structing structing every person in the pure faith and pure morals of the English church, can we doubt that it would have been equally successful?

We shall not surely be suspected of any disposition to favour the abuses of the Romish church; and therefore, without apprehending censure, we may express our regret, that, when those abuses were shaken off, it was either not found possible, or not thought convenient, to reform the regular clergy, instead of abolishing them altogether. Every person who has seen these orders in countries where they yet exist, must know with what scandal they are altended in their unreformed state, though the crimes imputed to them in England, as a pretext for the violent and iniquitous measure of their dissolution, were beyond all doubt grossly exaggerated. But here we have felt, and still feel, and perhaps shall one day feel yet more severely, the evil consequences of having disbanded the whole auxiliary force of the church; who did for it what the Methodists and other proselyting sectaries are now doing against it; and performed duties which the parochial clergy have never been numerous enough to discharge in all places, had the zeal in every case existed, and which, however zealous, it is not possible that they should discharge in populous places. Their institution, by rendering poverty a part of their religious profession, effected in their behalf the difficult point of making it perfectly compatible with general respect. These preachers were taken away, and at the same time the parochial clergy, who till then had lived in a certain and proper degree of affluence, were impoverished, tbe necessary effect of making them poor being to expose them to contempt.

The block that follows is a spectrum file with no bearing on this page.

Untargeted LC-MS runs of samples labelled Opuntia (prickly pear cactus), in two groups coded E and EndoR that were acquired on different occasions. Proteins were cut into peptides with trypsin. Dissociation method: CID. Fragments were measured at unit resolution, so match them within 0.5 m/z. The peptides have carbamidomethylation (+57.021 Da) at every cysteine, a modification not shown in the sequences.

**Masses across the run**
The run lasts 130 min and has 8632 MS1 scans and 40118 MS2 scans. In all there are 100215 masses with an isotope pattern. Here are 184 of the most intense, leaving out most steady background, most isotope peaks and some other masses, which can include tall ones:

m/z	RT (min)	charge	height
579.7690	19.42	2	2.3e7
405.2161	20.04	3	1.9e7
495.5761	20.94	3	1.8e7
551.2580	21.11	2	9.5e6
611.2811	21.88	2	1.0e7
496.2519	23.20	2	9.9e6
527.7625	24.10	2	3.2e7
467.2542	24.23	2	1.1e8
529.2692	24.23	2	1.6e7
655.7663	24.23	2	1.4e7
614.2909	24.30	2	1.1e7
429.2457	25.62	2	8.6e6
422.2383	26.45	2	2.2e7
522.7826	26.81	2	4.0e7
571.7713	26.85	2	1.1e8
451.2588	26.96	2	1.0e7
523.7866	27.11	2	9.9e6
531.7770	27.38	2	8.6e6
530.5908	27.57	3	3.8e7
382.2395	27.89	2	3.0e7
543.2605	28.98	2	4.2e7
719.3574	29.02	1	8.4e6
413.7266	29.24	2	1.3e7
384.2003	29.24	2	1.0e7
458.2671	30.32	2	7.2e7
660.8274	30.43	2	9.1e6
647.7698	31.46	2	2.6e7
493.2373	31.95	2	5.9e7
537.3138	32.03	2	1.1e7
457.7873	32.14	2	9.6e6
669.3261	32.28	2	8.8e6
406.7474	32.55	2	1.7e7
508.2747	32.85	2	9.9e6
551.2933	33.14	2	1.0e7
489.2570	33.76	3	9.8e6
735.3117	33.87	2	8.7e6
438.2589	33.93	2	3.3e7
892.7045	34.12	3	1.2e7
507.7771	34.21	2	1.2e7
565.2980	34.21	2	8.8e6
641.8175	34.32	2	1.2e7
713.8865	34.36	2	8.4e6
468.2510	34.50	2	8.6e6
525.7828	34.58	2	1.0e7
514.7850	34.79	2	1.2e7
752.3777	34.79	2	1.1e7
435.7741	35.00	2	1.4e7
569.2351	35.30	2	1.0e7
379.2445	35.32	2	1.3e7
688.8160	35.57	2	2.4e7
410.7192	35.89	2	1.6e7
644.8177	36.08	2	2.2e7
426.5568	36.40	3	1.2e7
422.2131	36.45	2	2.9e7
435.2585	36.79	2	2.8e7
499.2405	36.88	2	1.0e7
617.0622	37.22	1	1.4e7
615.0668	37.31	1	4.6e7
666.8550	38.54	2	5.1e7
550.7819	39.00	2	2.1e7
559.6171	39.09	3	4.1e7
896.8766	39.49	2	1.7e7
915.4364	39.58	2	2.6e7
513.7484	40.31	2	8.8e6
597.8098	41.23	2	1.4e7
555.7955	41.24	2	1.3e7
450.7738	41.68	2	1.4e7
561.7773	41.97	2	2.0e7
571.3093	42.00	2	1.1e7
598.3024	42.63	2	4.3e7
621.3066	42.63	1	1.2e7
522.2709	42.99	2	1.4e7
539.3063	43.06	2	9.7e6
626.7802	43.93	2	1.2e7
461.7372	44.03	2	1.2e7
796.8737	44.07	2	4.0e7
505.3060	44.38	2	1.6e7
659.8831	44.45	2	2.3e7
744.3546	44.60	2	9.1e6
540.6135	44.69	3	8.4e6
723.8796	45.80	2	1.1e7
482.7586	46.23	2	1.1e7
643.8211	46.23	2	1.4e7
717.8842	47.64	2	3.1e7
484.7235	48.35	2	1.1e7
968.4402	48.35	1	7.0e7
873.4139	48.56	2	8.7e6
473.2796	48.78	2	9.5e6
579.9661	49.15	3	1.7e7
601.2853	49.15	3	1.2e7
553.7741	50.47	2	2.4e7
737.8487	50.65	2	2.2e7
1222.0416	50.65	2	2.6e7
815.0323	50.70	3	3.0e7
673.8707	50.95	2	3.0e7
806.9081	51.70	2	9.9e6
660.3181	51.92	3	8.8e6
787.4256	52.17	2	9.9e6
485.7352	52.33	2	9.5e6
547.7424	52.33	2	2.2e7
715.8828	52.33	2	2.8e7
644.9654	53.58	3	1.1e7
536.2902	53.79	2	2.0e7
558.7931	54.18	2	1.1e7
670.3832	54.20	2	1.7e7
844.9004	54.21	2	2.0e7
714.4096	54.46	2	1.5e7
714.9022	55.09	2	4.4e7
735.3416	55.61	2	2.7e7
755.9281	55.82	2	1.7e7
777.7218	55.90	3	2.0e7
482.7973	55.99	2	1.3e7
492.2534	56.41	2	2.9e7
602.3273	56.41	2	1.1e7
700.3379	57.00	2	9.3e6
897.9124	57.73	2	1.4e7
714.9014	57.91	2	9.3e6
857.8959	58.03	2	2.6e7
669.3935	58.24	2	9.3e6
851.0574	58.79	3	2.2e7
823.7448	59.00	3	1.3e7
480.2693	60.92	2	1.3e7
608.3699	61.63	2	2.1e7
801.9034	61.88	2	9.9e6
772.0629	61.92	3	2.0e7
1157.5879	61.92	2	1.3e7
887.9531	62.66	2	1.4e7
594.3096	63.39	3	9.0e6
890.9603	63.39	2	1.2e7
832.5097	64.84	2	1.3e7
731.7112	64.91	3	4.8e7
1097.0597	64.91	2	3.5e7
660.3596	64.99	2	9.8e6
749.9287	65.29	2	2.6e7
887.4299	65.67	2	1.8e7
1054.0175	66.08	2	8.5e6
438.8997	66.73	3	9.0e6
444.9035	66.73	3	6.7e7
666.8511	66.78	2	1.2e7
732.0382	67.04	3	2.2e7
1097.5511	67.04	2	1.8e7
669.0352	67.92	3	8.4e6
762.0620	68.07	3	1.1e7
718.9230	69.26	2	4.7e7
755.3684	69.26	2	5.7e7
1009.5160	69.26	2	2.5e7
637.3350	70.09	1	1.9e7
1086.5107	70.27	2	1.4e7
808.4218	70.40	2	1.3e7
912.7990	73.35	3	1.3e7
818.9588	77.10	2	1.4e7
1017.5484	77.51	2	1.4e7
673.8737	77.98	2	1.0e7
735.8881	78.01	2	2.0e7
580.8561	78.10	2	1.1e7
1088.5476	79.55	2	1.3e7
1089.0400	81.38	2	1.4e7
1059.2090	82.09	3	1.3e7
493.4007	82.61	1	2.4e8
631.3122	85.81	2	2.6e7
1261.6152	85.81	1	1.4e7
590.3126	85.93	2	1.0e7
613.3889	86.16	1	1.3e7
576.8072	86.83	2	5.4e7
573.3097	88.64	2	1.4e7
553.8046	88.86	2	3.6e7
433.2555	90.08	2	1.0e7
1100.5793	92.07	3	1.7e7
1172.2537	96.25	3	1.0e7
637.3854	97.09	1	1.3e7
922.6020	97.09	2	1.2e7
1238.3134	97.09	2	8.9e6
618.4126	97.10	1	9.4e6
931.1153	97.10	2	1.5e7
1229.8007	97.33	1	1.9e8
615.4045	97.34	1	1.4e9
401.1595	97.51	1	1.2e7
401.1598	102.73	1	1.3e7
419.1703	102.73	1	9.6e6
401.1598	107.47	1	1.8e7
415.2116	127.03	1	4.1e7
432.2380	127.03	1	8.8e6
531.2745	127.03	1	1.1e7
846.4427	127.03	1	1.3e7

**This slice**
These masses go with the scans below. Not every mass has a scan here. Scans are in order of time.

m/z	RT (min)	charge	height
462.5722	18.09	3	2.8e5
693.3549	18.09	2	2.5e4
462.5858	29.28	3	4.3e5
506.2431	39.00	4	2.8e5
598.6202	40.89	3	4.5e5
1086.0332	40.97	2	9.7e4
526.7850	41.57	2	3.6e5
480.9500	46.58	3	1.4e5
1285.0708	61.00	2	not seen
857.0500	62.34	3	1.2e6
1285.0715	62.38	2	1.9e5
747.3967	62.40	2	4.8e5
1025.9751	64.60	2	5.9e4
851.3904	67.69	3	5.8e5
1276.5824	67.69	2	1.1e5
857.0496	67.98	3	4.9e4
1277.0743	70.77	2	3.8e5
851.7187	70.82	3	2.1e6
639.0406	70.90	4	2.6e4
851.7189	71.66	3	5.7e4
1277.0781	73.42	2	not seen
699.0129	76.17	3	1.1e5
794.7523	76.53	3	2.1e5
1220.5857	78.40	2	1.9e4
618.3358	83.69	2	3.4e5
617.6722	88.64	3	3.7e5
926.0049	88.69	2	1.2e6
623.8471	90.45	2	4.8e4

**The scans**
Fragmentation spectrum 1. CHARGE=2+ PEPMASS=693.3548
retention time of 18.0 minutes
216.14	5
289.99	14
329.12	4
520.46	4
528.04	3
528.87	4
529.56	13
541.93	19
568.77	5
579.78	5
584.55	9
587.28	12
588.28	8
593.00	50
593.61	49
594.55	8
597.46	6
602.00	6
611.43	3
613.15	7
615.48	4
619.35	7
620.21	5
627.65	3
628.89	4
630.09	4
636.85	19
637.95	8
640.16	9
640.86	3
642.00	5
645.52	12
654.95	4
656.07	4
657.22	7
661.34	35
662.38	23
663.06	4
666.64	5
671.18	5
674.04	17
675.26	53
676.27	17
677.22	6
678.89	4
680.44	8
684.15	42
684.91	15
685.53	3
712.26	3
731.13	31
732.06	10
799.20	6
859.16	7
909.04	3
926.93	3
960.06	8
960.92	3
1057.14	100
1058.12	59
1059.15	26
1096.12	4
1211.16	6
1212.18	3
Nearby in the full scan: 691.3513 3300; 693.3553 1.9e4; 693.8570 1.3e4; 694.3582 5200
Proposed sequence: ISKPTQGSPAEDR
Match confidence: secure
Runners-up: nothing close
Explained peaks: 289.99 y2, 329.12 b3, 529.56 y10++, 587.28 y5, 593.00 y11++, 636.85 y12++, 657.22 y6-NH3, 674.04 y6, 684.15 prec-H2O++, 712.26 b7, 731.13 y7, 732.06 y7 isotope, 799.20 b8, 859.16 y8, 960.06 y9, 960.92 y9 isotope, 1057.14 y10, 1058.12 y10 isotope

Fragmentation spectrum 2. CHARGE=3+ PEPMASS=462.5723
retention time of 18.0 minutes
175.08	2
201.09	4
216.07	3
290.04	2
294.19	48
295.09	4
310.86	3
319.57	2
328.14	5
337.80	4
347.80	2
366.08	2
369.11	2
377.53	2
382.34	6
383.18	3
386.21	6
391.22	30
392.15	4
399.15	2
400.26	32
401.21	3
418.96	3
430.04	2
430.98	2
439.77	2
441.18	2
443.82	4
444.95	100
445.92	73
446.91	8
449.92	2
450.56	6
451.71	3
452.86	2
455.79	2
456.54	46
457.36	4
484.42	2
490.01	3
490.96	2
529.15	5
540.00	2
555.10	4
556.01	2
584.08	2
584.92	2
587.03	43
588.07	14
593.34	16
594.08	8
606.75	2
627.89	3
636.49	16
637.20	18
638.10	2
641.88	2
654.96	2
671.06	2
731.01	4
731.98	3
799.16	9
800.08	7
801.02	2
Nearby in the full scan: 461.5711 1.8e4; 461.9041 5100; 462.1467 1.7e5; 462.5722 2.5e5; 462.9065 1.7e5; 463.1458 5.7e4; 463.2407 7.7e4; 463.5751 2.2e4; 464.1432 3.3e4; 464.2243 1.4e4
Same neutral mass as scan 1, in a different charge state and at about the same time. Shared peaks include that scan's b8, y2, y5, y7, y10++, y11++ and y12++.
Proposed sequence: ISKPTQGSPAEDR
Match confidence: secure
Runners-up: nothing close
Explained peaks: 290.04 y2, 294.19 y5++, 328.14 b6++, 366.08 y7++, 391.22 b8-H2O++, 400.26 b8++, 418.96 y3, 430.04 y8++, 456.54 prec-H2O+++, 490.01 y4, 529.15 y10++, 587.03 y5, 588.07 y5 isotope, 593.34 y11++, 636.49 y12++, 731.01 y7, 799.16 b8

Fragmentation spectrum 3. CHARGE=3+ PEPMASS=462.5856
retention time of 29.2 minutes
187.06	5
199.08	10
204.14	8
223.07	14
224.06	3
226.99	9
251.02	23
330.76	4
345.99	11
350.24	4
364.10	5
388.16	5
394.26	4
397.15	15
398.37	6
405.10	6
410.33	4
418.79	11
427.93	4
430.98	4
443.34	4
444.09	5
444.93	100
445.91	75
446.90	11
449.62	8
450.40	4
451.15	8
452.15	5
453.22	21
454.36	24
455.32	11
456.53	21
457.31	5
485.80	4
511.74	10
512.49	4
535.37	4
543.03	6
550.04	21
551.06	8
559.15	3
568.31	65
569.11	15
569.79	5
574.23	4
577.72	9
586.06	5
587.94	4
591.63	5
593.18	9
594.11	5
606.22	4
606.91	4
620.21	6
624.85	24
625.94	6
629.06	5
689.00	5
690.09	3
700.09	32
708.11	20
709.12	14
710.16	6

The evil consequences to the clergy and to the church are frequently noticed by the writers of Elizabeth's and the succeeding reign : Politic men,' says one,' begin apace already to withhold their children from schools and universities; any profession else better likes them, as knowing they may live well in whatsoever calling, save in the ministry.'- They have taken away the unction and left us nothing but the alabaster box, the shreds, the sheards, the scrapings of our own.'— As for the ministers that have livings,' says Thomas Adams, (and his marginal note says leavings not livings, Thomas Adams being addicted to the sin of punning,' they are scarce live-ons, or enough to keep themselves and their

families living; and for those that have none, they may make themselves merry with their learning, if they have no money, for they that bought the patronages must needs sell the presentations.

Vendere jure potest, emerat ille prius. And then, if Balaam's ass hath but an audible voice and a soluble purse, he shall be preferred before his master, were he ten prophets. If this weather hold, Julian need not send learning into